Year: 2000 Source: Lexington, VA: Washington & Lee University School of Law, (November 2000). 61p. SIEC No: 20080497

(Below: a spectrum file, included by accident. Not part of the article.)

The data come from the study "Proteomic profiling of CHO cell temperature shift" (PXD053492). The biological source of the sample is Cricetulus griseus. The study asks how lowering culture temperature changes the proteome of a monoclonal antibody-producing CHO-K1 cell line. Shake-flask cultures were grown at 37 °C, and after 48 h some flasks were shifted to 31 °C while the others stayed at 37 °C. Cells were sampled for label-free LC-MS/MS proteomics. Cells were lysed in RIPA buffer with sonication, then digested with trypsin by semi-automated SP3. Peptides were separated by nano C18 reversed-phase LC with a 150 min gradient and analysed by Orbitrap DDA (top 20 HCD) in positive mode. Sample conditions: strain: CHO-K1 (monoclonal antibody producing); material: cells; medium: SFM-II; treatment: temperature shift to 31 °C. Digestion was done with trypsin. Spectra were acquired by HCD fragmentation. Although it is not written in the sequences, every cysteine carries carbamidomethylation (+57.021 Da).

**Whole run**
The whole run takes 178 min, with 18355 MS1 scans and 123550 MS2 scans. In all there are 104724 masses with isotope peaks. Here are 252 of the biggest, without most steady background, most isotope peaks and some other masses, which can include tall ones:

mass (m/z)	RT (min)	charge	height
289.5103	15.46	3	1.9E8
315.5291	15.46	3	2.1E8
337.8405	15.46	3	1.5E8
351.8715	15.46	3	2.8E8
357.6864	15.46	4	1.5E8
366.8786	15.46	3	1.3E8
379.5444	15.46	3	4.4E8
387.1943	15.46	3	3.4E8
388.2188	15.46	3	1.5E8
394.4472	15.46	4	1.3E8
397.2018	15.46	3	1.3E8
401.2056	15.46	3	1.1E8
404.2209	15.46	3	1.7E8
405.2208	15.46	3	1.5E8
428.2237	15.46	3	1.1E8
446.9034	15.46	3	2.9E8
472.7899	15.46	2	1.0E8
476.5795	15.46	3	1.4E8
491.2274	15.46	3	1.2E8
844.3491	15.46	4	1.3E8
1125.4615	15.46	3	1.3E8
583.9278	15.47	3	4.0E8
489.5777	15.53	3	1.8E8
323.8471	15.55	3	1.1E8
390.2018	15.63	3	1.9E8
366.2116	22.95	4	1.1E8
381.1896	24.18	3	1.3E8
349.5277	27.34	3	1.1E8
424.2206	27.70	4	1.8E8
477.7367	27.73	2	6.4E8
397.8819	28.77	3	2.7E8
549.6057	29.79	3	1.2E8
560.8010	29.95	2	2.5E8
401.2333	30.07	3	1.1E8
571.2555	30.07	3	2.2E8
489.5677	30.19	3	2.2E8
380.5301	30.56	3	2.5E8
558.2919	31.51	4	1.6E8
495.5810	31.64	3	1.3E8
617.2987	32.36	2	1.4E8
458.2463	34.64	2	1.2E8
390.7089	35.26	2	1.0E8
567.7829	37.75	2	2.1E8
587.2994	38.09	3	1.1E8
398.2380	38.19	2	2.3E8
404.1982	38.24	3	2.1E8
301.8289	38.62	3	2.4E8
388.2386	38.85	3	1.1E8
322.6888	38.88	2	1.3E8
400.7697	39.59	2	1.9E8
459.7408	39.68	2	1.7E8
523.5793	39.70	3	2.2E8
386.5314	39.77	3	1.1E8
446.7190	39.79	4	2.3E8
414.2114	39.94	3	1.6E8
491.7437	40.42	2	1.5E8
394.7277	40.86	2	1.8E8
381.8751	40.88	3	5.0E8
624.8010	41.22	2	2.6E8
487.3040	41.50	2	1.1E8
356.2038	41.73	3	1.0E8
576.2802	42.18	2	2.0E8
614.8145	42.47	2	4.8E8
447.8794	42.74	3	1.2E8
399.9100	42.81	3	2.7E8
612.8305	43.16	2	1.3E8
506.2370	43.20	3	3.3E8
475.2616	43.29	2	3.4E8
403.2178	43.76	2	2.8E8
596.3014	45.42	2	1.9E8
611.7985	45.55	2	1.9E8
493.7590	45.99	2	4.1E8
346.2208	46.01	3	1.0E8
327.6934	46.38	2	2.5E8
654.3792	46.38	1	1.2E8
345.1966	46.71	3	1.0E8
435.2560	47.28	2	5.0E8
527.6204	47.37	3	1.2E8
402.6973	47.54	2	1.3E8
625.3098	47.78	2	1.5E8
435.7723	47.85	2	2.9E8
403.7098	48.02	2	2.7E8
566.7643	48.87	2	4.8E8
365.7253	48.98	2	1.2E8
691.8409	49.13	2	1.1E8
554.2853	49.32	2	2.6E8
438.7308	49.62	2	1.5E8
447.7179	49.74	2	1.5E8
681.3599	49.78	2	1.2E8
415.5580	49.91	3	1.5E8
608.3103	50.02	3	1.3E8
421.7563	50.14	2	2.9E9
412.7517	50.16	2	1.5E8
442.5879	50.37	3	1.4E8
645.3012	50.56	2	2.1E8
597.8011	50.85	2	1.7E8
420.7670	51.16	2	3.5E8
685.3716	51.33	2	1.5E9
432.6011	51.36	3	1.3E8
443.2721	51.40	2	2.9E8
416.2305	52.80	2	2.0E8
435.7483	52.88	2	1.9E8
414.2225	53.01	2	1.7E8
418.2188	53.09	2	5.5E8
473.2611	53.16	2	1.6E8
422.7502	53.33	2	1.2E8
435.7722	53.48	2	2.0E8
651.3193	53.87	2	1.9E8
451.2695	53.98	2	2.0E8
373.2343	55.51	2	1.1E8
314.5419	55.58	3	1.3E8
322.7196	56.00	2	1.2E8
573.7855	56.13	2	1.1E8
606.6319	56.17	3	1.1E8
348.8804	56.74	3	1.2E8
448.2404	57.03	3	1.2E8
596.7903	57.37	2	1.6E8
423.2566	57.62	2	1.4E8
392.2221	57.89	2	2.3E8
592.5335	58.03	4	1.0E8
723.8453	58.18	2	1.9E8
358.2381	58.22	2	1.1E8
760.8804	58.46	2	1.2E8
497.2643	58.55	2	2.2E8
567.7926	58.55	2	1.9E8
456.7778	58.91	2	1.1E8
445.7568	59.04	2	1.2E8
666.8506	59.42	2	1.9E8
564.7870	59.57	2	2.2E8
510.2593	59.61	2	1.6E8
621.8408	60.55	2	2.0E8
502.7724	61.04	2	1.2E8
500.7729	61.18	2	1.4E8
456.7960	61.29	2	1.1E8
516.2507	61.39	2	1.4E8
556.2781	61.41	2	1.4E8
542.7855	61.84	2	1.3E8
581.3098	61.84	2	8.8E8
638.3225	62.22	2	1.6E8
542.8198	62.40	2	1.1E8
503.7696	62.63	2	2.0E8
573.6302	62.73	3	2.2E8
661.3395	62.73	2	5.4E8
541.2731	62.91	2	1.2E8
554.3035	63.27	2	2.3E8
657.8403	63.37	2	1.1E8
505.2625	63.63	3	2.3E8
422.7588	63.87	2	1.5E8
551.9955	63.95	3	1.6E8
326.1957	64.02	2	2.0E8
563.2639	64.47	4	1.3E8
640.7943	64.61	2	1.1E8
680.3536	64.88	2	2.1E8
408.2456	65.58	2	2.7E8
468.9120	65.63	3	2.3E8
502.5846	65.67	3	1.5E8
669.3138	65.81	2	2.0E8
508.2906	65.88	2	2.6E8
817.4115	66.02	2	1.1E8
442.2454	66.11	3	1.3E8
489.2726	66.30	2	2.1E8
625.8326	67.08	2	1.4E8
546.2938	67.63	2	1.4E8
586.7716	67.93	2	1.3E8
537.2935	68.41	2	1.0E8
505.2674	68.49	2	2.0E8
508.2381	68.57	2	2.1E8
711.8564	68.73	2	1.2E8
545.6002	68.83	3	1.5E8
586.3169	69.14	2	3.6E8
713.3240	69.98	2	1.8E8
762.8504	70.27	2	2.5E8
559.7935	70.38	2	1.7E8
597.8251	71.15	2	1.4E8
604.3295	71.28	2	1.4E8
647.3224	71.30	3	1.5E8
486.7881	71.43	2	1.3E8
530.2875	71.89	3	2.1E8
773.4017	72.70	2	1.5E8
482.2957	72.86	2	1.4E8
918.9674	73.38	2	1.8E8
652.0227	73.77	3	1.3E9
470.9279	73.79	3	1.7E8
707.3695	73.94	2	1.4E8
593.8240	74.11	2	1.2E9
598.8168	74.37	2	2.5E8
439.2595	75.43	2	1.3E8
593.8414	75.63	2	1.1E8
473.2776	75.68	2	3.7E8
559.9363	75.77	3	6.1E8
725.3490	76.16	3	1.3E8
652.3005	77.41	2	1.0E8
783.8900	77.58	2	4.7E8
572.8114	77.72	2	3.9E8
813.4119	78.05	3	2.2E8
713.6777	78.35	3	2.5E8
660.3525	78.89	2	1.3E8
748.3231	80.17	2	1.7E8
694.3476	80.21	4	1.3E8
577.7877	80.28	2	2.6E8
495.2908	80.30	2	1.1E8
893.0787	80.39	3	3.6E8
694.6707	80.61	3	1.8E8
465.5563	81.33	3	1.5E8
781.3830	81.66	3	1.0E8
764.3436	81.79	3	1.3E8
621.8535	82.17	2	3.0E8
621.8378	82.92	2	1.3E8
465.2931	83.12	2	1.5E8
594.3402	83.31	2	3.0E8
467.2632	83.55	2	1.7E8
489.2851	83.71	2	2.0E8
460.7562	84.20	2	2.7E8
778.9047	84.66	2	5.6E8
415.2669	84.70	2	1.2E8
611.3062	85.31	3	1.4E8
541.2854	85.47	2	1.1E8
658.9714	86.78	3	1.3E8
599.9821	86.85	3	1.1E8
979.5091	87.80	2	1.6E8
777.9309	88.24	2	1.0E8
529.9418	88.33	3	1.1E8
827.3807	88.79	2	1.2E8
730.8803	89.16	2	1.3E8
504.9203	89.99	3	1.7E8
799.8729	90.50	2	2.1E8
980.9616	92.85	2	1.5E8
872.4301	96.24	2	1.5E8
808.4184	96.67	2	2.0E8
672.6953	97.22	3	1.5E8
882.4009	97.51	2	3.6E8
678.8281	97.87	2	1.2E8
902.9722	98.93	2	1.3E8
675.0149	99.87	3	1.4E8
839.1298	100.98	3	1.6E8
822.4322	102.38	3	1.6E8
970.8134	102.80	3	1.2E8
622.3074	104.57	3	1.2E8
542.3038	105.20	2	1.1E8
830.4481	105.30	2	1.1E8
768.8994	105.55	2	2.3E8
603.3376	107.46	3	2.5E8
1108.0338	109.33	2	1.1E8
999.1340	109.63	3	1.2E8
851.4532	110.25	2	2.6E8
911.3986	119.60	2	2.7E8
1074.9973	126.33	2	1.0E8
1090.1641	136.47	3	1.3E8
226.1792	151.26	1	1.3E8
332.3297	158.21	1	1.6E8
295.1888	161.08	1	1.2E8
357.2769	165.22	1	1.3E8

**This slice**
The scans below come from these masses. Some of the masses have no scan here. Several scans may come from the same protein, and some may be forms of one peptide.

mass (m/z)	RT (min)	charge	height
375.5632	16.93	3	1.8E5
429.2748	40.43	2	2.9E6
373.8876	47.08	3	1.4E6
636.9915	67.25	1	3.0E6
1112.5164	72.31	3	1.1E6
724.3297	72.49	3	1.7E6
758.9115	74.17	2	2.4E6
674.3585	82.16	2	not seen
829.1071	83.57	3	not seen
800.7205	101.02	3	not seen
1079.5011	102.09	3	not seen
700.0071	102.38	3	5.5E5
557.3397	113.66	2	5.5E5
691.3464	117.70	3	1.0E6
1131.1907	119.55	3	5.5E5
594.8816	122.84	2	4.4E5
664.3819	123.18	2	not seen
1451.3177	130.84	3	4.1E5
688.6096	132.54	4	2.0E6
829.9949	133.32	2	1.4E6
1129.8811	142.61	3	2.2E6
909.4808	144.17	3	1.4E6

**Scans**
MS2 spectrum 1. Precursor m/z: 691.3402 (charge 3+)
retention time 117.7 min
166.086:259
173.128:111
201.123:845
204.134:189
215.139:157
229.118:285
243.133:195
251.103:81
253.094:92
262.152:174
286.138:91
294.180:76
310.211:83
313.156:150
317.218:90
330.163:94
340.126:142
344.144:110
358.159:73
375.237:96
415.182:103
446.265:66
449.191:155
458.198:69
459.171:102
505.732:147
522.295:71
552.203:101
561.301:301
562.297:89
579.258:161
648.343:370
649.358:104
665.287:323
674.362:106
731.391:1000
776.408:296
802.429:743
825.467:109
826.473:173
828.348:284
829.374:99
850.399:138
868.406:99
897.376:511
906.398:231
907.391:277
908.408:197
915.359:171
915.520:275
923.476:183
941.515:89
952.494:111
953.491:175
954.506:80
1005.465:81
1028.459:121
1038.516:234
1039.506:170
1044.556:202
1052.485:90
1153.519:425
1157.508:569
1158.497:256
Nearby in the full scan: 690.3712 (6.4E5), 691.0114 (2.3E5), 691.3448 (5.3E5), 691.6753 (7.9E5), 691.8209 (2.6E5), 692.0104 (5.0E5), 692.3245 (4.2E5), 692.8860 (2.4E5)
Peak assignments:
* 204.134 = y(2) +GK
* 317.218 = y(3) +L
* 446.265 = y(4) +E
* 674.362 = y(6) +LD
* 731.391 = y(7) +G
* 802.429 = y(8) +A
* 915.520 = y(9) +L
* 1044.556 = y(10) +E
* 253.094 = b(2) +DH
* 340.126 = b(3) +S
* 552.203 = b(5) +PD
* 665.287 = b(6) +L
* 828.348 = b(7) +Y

In their book, “Royal Justice and the Medieval English Countryside”, the DeWindts note a case from 1286 in which the royal justices order forfeiture of the chattels of an insane suicide. They cite “Bracton” for the proposition that the chattels of insane suicides were not subject to forfeiture, describe the noted case as abnormal, & challenge historians to investigate the matter. The present author has taken up the challenge, concluding the DeWindts are right about “Bracton” but wrong about what was normal. By the 1230s, all suicides forfeited whatver chattels they owned & suffered escheat of realty. The case noted by the DeWindts exemplifies the treatment of suicide in the thirteenth century. (109 notes)